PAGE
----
Leicester lockdown ‘a concern’ for Norfolk’s coastal towns
PUBLISHED: 08:05 01 July 2020 | UPDATED: 08:44 01 July 2020
With the north Norfolk coast a popular destination for Leicester day trippers and holidaymakers, the impact of a local lockdown in the East Midlands city could be sorely felt by the district’s newly-reopened seaside shops, caravan parks and catering establishments.
But, with towns such as Sheringham, Cromer and Wells already struggling to enforce social distancing measures, many residents and business oweners are becoming increasingly concerned about visitors travelling to the district from high risk parts of the country.
North Norfolk District Council leader Sarah Butikofer said that over the past few weeks, cleaning contractors Serco had dealt with a “phenomenal” amount of rubbish left in bins and on beaches in coastal towns, as well as unprecedented incidences of people lighting fires in woodland areas.
Safety measures put in place as part of a ‘You are Welcome’ scheme have attracted a mixed response from the public, with local people complaining that a one-way system in Sheringham town centre is unworkable.
A team of NNDC social distancing co-ordinators have placed decals on pavements and outside shops, with the council instituting closer monitoring and more frequent cleaning of public toilets across the district.
“We will also be installing hand sanitising stations in high footfall areas,” Mrs Butikofer explained. “As a council, we are doing everything possible to keep people safe.”
Visitors bringing their own food and drink and discarding takeaway packaging had been a challenge, she added, with a single high-tech sensor bin in Wells going from 60pc to 100pc capacity in the space of a 15 minute phone call.
“Of course we have got a lot of people coming to the area because they can’t go abroad, and with cafes, bars and restaurants closed, we are getting that triple whammy effect of more people and more rubbish.
“I can understand why people are concerned about visitors, but we need to find a middle ground as we do have to get the economy going again, so we are working locally with everyone involved to do this as sensitively and safely as we can as, if our businesses go through a ‘three winters effect’, many of them won’t be here next year.”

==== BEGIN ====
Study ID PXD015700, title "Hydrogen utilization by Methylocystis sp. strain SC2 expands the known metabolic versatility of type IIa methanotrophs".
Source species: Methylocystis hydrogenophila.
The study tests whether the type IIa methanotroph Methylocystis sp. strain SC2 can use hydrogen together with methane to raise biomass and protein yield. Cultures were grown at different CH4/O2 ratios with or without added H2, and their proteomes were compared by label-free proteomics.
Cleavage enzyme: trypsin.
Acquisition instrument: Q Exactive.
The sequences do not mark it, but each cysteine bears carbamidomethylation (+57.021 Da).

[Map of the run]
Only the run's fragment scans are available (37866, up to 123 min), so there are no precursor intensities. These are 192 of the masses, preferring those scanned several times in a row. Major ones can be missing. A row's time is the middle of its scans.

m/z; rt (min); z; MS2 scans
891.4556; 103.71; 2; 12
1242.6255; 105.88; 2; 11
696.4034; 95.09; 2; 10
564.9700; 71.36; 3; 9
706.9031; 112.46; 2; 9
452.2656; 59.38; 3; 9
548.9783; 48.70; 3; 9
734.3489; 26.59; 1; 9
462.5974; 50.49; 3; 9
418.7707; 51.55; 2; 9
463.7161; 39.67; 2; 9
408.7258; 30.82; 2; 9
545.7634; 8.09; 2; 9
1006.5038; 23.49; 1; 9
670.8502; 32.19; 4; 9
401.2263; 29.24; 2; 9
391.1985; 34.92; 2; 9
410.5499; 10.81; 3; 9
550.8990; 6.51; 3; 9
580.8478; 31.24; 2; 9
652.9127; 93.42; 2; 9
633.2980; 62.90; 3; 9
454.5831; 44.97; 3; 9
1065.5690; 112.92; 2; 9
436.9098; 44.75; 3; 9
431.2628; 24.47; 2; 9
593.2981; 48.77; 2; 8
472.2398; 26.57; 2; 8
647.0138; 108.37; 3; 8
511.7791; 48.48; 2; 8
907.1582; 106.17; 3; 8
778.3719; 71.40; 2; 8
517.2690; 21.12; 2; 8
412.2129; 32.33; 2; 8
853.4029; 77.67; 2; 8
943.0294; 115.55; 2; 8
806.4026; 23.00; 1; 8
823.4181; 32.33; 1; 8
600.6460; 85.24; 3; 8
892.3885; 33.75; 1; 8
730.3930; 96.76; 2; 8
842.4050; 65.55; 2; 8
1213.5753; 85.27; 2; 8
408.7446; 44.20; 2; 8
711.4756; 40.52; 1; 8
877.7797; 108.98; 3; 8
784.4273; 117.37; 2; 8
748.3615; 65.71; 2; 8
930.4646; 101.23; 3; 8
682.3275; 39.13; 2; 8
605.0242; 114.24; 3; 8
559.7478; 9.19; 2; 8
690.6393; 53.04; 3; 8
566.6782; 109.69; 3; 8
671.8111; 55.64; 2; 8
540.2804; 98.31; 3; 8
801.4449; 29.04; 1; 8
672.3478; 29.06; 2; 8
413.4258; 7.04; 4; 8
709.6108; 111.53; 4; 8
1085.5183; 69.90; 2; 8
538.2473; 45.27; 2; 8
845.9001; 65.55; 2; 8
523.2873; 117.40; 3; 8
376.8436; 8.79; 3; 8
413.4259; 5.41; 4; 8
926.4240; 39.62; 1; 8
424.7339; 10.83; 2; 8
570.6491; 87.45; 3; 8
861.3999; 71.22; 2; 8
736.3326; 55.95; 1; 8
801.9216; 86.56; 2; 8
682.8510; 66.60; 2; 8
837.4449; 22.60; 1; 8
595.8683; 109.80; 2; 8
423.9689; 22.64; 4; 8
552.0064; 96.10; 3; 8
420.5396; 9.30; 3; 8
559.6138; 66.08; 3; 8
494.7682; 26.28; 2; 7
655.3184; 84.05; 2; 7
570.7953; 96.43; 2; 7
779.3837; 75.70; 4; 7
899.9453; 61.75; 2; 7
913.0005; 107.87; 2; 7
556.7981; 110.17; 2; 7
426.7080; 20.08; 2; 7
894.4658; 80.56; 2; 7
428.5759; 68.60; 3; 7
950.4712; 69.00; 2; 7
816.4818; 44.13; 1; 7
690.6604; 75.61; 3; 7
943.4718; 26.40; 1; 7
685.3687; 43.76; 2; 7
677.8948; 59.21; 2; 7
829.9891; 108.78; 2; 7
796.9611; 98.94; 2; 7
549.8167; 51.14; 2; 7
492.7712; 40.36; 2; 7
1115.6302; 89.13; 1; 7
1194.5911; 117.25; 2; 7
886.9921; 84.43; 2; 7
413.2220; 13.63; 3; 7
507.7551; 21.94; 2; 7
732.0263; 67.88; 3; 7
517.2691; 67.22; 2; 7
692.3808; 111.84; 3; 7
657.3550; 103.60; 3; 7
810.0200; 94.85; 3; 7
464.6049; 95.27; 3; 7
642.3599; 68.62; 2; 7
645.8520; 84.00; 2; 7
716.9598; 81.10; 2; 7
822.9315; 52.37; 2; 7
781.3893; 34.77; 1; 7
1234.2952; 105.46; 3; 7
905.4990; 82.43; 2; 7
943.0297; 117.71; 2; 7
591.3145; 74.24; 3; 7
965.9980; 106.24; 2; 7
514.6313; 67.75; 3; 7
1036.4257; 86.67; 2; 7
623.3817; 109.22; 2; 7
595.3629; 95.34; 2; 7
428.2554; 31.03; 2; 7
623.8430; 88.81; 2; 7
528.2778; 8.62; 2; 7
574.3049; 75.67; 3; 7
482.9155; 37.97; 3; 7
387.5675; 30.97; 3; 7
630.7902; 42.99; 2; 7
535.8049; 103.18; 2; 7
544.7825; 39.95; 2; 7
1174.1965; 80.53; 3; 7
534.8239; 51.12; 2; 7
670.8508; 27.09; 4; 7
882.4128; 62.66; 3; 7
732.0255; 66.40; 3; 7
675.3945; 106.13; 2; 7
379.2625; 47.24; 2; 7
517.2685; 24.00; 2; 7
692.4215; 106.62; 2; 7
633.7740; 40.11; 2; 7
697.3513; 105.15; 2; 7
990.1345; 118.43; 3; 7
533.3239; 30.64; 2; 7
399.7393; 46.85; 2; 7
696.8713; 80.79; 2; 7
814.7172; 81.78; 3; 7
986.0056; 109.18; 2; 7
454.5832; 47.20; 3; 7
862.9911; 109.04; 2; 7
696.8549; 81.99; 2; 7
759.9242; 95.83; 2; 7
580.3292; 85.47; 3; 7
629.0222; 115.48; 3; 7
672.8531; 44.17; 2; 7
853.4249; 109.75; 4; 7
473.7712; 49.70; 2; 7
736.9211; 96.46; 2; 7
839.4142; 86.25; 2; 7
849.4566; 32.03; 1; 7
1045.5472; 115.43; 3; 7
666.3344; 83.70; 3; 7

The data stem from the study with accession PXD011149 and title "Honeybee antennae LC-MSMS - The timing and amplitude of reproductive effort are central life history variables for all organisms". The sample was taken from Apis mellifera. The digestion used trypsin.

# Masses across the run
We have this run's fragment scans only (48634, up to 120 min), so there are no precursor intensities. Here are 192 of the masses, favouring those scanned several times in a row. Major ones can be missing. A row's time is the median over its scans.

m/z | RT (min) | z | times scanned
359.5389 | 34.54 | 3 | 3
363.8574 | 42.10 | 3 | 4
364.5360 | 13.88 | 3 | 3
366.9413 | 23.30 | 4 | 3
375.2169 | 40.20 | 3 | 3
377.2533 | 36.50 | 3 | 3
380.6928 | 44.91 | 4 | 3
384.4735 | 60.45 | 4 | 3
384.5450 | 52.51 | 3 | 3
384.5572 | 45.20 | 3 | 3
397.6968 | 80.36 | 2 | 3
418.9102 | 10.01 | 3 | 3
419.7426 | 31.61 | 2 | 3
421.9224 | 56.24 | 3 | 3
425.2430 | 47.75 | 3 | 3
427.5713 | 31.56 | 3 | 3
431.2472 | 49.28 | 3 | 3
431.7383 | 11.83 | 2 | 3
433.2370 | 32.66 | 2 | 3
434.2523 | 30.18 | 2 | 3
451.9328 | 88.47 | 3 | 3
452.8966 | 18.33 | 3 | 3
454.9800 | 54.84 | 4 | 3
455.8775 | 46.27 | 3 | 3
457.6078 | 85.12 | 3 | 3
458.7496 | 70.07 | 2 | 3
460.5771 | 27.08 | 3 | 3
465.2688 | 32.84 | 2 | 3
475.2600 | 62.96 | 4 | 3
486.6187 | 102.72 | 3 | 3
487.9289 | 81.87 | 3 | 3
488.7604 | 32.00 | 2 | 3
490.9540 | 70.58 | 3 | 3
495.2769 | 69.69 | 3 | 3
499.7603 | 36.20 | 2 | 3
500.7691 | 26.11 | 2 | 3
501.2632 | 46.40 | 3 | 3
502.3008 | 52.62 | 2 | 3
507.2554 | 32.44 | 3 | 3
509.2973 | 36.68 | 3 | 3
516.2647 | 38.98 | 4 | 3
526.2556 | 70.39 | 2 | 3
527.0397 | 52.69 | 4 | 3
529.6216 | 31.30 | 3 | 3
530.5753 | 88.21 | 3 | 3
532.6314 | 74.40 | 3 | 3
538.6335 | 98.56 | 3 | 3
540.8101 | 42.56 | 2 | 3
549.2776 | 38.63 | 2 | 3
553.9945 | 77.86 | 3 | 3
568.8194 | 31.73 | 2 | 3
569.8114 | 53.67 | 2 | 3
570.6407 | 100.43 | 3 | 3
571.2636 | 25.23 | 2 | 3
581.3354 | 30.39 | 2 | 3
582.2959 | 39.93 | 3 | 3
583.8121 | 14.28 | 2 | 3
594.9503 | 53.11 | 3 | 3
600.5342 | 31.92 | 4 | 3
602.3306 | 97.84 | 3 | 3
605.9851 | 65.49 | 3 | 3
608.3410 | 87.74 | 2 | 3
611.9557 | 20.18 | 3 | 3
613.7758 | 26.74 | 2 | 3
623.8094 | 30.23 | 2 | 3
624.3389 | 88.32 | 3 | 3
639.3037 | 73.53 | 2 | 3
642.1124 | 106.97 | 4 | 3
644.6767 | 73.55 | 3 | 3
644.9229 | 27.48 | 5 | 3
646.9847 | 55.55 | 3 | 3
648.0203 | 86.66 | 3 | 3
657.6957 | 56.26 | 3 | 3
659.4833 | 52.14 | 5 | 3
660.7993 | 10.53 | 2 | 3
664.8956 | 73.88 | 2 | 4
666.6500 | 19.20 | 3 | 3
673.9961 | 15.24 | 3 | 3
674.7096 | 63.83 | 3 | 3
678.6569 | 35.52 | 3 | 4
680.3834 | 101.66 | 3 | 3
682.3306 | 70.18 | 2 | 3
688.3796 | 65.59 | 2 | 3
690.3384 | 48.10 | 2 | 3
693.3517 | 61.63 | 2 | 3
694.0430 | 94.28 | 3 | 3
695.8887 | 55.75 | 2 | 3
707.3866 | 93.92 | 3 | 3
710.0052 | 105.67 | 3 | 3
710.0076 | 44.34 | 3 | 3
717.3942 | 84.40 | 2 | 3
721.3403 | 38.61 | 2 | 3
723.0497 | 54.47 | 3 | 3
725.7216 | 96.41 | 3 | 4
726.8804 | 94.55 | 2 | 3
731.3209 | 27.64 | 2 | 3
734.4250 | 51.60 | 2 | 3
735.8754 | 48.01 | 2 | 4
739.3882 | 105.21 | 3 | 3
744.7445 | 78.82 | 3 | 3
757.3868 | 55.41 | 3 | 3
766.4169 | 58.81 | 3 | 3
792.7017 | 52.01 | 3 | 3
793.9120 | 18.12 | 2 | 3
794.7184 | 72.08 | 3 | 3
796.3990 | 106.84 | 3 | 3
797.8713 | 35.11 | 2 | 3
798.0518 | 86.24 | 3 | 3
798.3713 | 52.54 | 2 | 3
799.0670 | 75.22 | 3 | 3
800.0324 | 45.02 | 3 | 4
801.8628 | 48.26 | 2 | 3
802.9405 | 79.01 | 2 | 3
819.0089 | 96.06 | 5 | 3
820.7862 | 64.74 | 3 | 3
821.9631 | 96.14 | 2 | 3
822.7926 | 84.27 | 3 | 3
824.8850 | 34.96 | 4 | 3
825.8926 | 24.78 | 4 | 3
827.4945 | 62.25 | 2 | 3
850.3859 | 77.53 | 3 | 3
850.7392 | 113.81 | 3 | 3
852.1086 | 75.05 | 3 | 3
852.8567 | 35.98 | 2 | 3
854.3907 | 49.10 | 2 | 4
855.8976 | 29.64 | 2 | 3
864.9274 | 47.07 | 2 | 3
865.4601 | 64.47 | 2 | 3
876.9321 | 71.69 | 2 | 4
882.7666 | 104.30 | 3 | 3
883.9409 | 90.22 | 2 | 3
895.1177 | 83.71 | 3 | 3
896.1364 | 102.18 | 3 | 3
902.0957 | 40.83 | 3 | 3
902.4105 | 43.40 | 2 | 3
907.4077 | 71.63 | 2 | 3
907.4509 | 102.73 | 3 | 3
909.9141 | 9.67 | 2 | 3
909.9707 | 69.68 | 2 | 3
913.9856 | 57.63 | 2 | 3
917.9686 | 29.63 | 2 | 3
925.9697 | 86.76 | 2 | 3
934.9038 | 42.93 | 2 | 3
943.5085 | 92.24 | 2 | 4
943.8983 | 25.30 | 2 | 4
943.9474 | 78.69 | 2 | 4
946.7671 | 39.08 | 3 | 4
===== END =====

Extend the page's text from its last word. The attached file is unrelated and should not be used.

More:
Holiday Park hopes people in local lockdown will heed advice and stay at home
At Woodlands Caravan Park, at Upper Sheringham, staff are gearing up to open on Monday with safety measures including social distancing between touring tents and caravans, which will only be allowed to book if they have their own toilet and washing facilities.
Staff member Holly Youngman said online booking had been slower than expected, with reservations down on last year.
“We would normally be a lot busier at this time,” she said. “But I think people have possibly been put off by the fact that we haven’t been able to open some of our facilities like the leisure club.”
The park was awaiting advice on taking bookings from areas in local lockdown from the British Holiday and Home Parks Association (BHHPA), she added, but hoped that holidaymakers from places like Leicester would heed government advice and stay at home.
She said: “We have already checked and we have had a few bookings from Leicester, but they have all asked if they could cancel if necessary and we are hoping to get an update from the BHHPA advising us to refuse booking from those areas.”
Seaside towns ‘very vulnerable’
Chris Wright, whose family have run Sheringham hardware store Blyth and Wright for more than 100 years, felt people had become “a bit complacent” about the virus and hoped those from high risk areas would stay at home.
“We have seen a very noticeable number of daytrippers in the town over the last month and it’s always at the back of people’s minds that the virus hasn’t gone away and someone could come in who is a carrier,” he said. “Sheringham has always been a first port of call for people from Leicester and you can only hope they stay at home, but, at the same time, we have to do what we can to keep our staff safe and the general public have to take responsibility for their health and wellbeing.”
Mr Wright, who has kept his Station Road Shop open throughout the lockdown, said restrictions needed to be balanced with the need to keep local businesses afloat.
He added: “Sheringham is lucky that it is very isolated and perhaps less prone to the virus, but, like every seaside town with a large retirement population, we are very vulnerable.”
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